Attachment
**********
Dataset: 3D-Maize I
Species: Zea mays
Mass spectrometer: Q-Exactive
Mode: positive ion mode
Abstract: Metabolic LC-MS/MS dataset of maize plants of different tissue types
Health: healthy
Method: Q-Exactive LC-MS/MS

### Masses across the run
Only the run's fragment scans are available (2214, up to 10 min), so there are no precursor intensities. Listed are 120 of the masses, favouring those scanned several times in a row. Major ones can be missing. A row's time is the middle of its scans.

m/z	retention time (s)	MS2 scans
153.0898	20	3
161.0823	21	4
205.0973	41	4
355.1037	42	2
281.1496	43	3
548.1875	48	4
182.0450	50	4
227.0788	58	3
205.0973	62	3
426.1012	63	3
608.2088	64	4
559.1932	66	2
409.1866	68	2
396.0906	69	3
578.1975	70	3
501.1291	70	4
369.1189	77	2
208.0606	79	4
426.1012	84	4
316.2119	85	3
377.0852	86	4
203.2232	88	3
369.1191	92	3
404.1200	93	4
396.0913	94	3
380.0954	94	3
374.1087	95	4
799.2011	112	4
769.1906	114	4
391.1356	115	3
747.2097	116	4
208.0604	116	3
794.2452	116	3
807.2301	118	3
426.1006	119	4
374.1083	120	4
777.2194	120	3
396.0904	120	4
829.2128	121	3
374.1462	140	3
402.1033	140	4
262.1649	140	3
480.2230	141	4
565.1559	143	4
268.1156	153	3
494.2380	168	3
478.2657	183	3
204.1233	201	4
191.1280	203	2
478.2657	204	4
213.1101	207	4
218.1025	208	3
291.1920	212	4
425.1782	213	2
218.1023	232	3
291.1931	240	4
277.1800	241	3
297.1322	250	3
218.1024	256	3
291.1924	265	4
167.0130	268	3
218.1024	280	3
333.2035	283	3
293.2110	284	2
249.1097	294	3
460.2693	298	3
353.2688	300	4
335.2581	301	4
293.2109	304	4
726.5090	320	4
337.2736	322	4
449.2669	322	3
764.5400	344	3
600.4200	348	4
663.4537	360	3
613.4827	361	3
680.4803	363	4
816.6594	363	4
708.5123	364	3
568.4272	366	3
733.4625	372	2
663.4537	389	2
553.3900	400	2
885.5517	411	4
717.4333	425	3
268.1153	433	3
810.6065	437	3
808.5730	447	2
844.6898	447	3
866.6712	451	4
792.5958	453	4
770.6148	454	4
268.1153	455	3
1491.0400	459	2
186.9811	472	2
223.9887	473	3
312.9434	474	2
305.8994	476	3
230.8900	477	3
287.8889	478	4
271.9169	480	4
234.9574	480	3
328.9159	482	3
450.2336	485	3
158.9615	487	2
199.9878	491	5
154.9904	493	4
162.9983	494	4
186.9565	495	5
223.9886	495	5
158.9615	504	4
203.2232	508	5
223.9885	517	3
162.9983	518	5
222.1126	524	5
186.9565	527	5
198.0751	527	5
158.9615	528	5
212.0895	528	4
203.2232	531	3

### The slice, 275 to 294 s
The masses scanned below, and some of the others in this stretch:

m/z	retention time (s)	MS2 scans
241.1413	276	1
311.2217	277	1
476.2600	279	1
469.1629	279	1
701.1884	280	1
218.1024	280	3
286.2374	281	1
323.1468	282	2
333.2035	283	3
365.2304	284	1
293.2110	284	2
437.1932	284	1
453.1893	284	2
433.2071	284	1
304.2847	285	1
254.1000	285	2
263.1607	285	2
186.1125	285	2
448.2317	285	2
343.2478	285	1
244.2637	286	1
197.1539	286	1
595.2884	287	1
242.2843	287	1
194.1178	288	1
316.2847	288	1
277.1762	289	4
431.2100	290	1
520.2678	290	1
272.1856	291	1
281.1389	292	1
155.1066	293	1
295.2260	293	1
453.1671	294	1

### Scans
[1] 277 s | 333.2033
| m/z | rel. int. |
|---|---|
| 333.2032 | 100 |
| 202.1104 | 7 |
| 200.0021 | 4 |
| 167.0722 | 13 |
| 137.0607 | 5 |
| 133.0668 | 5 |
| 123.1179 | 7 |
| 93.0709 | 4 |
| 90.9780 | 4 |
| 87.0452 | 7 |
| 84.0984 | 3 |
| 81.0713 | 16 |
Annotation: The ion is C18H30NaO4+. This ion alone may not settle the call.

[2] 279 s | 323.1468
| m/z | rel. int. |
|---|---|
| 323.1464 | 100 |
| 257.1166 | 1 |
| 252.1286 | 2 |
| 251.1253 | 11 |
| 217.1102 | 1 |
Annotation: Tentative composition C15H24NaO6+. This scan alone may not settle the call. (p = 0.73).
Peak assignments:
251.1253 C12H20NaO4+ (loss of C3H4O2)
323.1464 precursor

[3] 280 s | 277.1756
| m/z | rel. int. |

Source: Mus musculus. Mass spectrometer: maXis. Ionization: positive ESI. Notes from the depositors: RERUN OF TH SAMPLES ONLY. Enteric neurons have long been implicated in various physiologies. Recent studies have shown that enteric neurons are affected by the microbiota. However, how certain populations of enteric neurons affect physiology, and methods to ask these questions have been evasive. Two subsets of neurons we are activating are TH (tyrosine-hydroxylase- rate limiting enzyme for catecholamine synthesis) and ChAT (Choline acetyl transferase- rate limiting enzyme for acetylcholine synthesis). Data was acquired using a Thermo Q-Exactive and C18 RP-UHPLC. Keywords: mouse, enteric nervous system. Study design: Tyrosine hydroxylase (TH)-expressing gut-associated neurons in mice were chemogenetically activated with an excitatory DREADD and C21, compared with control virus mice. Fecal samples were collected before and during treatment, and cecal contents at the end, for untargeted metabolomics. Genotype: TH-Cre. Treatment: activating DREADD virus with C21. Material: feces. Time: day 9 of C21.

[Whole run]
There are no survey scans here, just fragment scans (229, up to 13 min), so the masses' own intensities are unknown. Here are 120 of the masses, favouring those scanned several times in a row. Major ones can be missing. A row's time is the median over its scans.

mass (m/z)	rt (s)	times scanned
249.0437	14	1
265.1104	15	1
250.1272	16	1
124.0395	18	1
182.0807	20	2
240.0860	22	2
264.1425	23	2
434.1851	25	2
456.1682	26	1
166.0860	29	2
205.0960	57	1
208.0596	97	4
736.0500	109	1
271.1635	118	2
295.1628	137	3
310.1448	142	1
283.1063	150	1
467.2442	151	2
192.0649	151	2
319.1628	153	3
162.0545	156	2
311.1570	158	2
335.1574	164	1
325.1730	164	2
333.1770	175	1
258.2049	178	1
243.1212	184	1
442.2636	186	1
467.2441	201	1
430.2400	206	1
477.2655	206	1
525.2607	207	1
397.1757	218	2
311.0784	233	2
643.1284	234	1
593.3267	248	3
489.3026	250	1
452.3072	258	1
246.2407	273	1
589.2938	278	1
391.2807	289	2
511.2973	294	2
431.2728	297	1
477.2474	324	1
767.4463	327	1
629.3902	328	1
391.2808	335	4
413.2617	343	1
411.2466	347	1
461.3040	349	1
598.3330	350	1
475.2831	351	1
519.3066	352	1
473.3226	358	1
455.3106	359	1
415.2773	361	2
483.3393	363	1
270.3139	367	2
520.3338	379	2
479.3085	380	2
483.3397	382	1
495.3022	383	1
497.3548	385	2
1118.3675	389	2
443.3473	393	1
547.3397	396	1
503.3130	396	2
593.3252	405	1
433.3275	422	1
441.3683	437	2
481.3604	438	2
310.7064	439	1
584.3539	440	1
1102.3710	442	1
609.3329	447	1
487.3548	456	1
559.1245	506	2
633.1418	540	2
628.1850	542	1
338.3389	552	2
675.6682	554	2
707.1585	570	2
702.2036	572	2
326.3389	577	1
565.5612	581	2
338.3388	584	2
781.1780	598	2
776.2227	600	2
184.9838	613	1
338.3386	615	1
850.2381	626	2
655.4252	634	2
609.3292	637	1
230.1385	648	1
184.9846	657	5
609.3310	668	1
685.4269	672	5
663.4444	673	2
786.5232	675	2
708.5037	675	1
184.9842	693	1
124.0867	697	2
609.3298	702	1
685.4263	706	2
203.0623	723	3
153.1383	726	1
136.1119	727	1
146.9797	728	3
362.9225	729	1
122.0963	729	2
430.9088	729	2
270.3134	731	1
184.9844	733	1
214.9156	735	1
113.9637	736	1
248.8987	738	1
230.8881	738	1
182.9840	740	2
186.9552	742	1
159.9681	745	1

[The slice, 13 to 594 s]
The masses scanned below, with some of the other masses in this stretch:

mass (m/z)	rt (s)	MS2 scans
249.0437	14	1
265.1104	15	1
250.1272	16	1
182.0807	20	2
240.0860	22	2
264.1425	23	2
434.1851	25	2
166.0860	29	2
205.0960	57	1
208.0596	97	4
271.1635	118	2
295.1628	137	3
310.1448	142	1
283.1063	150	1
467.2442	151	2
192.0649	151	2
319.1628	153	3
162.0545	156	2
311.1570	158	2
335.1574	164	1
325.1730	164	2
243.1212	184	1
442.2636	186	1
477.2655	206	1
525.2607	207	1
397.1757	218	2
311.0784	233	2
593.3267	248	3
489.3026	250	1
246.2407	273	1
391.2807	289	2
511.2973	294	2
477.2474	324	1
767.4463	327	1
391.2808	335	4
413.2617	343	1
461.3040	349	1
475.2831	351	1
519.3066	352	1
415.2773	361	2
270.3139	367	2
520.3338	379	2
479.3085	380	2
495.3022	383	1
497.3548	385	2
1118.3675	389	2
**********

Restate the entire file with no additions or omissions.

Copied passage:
Dataset: 3D-Maize I
Species: Zea mays
Mass spectrometer: Q-Exactive
Mode: positive ion mode
Abstract: Metabolic LC-MS/MS dataset of maize plants of different tissue types
Health: healthy
Method: Q-Exactive LC-MS/MS

### Masses across the run
Only the run's fragment scans are available (2214, up to 10 min), so there are no precursor intensities. Listed are 120 of the masses, favouring those scanned several times in a row. Major ones can be missing. A row's time is the middle of its scans.

m/z	retention time (s)	MS2 scans
153.0898	20	3
161.0823	21	4
205.0973	41	4
355.1037	42	2
281.1496	43	3
548.1875	48	4
182.0450	50	4
227.0788	58	3
205.0973	62	3
426.1012	63	3
608.2088	64	4
559.1932	66	2
409.1866	68	2
396.0906	69	3
578.1975	70	3
501.1291	70	4
369.1189	77	2
208.0606	79	4
426.1012	84	4
316.2119	85	3
377.0852	86	4
203.2232	88	3
369.1191	92	3
404.1200	93	4
396.0913	94	3
380.0954	94	3
374.1087	95	4
799.2011	112	4
769.1906	114	4
391.1356	115	3
747.2097	116	4
208.0604	116	3
794.2452	116	3
807.2301	118	3
426.1006	119	4
374.1083	120	4
777.2194	120	3
396.0904	120	4
829.2128	121	3
374.1462	140	3
402.1033	140	4
262.1649	140	3
480.2230	141	4
565.1559	143	4
268.1156	153	3
494.2380	168	3
478.2657	183	3
204.1233	201	4
191.1280	203	2
478.2657	204	4
213.1101	207	4
218.1025	208	3
291.1920	212	4
425.1782	213	2
218.1023	232	3
291.1931	240	4
277.1800	241	3
297.1322	250	3
218.1024	256	3
291.1924	265	4
167.0130	268	3
218.1024	280	3
333.2035	283	3
293.2110	284	2
249.1097	294	3
460.2693	298	3
353.2688	300	4
335.2581	301	4
293.2109	304	4
726.5090	320	4
337.2736	322	4
449.2669	322	3
764.5400	344	3
600.4200	348	4
663.4537	360	3
613.4827	361	3
680.4803	363	4
816.6594	363	4
708.5123	364	3
568.4272	366	3
733.4625	372	2
663.4537	389	2
553.3900	400	2
885.5517	411	4
717.4333	425	3
268.1153	433	3
810.6065	437	3
808.5730	447	2
844.6898	447	3
866.6712	451	4
792.5958	453	4
770.6148	454	4
268.1153	455	3
1491.0400	459	2
186.9811	472	2
223.9887	473	3
312.9434	474	2
305.8994	476	3
230.8900	477	3
287.8889	478	4
271.9169	480	4
234.9574	480	3
328.9159	482	3
450.2336	485	3
158.9615	487	2
199.9878	491	5
154.9904	493	4
162.9983	494	4
186.9565	495	5
223.9886	495	5
158.9615	504	4
203.2232	508	5
223.9885	517	3
162.9983	518	5
222.1126	524	5
186.9565	527	5
198.0751	527	5
158.9615	528	5
212.0895	528	4
203.2232	531	3

### The slice, 275 to 294 s
The masses scanned below, and some of the others in this stretch:

m/z	retention time (s)	MS2 scans
241.1413	276	1
311.2217	277	1
476.2600	279	1
469.1629	279	1
701.1884	280	1
218.1024	280	3
286.2374	281	1
323.1468	282	2
333.2035	283	3
365.2304	284	1
293.2110	284	2
437.1932	284	1
453.1893	284	2
433.2071	284	1
304.2847	285	1
254.1000	285	2
263.1607	285	2
186.1125	285	2
448.2317	285	2
343.2478	285	1
244.2637	286	1
197.1539	286	1
595.2884	287	1
242.2843	287	1
194.1178	288	1
316.2847	288	1
277.1762	289	4
431.2100	290	1
520.2678	290	1
272.1856	291	1
281.1389	292	1
155.1066	293	1
295.2260	293	1
453.1671	294	1

### Scans
[1] 277 s | 333.2033
| m/z | rel. int. |
|---|---|
| 333.2032 | 100 |
| 202.1104 | 7 |
| 200.0021 | 4 |
| 167.0722 | 13 |
| 137.0607 | 5 |
| 133.0668 | 5 |
| 123.1179 | 7 |
| 93.0709 | 4 |
| 90.9780 | 4 |
| 87.0452 | 7 |
| 84.0984 | 3 |
| 81.0713 | 16 |
Annotation: The ion is C18H30NaO4+. This ion alone may not settle the call.

[2] 279 s | 323.1468
| m/z | rel. int. |
|---|---|
| 323.1464 | 100 |
| 257.1166 | 1 |
| 252.1286 | 2 |
| 251.1253 | 11 |
| 217.1102 | 1 |
Annotation: Tentative composition C15H24NaO6+. This scan alone may not settle the call. (p = 0.73).
Peak assignments:
251.1253 C12H20NaO4+ (loss of C3H4O2)
323.1464 precursor

[3] 280 s | 277.1756
| m/z | rel. int. |

Source: Mus musculus. Mass spectrometer: maXis. Ionization: positive ESI. Notes from the depositors: RERUN OF TH SAMPLES ONLY. Enteric neurons have long been implicated in various physiologies. Recent studies have shown that enteric neurons are affected by the microbiota. However, how certain populations of enteric neurons affect physiology, and methods to ask these questions have been evasive. Two subsets of neurons we are activating are TH (tyrosine-hydroxylase- rate limiting enzyme for catecholamine synthesis) and ChAT (Choline acetyl transferase- rate limiting enzyme for acetylcholine synthesis). Data was acquired using a Thermo Q-Exactive and C18 RP-UHPLC. Keywords: mouse, enteric nervous system. Study design: Tyrosine hydroxylase (TH)-expressing gut-associated neurons in mice were chemogenetically activated with an excitatory DREADD and C21, compared with control virus mice. Fecal samples were collected before and during treatment, and cecal contents at the end, for untargeted metabolomics. Genotype: TH-Cre. Treatment: activating DREADD virus with C21. Material: feces. Time: day 9 of C21.

[Whole run]
There are no survey scans here, just fragment scans (229, up to 13 min), so the masses' own intensities are unknown. Here are 120 of the masses, favouring those scanned several times in a row. Major ones can be missing. A row's time is the median over its scans.

mass (m/z)	rt (s)	times scanned
249.0437	14	1
265.1104	15	1
250.1272	16	1
124.0395	18	1
182.0807	20	2
240.0860	22	2
264.1425	23	2
434.1851	25	2
456.1682	26	1
166.0860	29	2
205.0960	57	1
208.0596	97	4
736.0500	109	1
271.1635	118	2
295.1628	137	3
310.1448	142	1
283.1063	150	1
467.2442	151	2
192.0649	151	2
319.1628	153	3
162.0545	156	2
311.1570	158	2
335.1574	164	1
325.1730	164	2
333.1770	175	1
258.2049	178	1
243.1212	184	1
442.2636	186	1
467.2441	201	1
430.2400	206	1
477.2655	206	1
525.2607	207	1
397.1757	218	2
311.0784	233	2
643.1284	234	1
593.3267	248	3
489.3026	250	1
452.3072	258	1
246.2407	273	1
589.2938	278	1
391.2807	289	2
511.2973	294	2
431.2728	297	1
477.2474	324	1
767.4463	327	1
629.3902	328	1
391.2808	335	4
413.2617	343	1
411.2466	347	1
461.3040	349	1
598.3330	350	1
475.2831	351	1
519.3066	352	1
473.3226	358	1
455.3106	359	1
415.2773	361	2
483.3393	363	1
270.3139	367	2
520.3338	379	2
479.3085	380	2
483.3397	382	1
495.3022	383	1
497.3548	385	2
1118.3675	389	2
443.3473	393	1
547.3397	396	1
503.3130	396	2
593.3252	405	1
433.3275	422	1
441.3683	437	2
481.3604	438	2
310.7064	439	1
584.3539	440	1
1102.3710	442	1
609.3329	447	1
487.3548	456	1
559.1245	506	2
633.1418	540	2
628.1850	542	1
338.3389	552	2
675.6682	554	2
707.1585	570	2
702.2036	572	2
326.3389	577	1
565.5612	581	2
338.3388	584	2
781.1780	598	2
776.2227	600	2
184.9838	613	1
338.3386	615	1
850.2381	626	2
655.4252	634	2
609.3292	637	1
230.1385	648	1
184.9846	657	5
609.3310	668	1
685.4269	672	5
663.4444	673	2
786.5232	675	2
708.5037	675	1
184.9842	693	1
124.0867	697	2
609.3298	702	1
685.4263	706	2
203.0623	723	3
153.1383	726	1
136.1119	727	1
146.9797	728	3
362.9225	729	1
122.0963	729	2
430.9088	729	2
270.3134	731	1
184.9844	733	1
214.9156	735	1
113.9637	736	1
248.8987	738	1
230.8881	738	1
182.9840	740	2
186.9552	742	1
159.9681	745	1

[The slice, 13 to 594 s]
The masses scanned below, with some of the other masses in this stretch:

mass (m/z)	rt (s)	MS2 scans
249.0437	14	1
265.1104	15	1
250.1272	16	1
182.0807	20	2
240.0860	22	2
264.1425	23	2
434.1851	25	2
166.0860	29	2
205.0960	57	1
208.0596	97	4
271.1635	118	2
295.1628	137	3
310.1448	142	1
283.1063	150	1
467.2442	151	2
192.0649	151	2
319.1628	153	3
162.0545	156	2
311.1570	158	2
335.1574	164	1
325.1730	164	2
243.1212	184	1
442.2636	186	1
477.2655	206	1
525.2607	207	1
397.1757	218	2
311.0784	233	2
593.3267	248	3
489.3026	250	1
246.2407	273	1
391.2807	289	2
511.2973	294	2
477.2474	324	1
767.4463	327	1
391.2808	335	4
413.2617	343	1
461.3040	349	1
475.2831	351	1
519.3066	352	1
415.2773	361	2
270.3139	367	2
520.3338	379	2
479.3085	380	2
495.3022	383	1
497.3548	385	2
1118.3675	389	2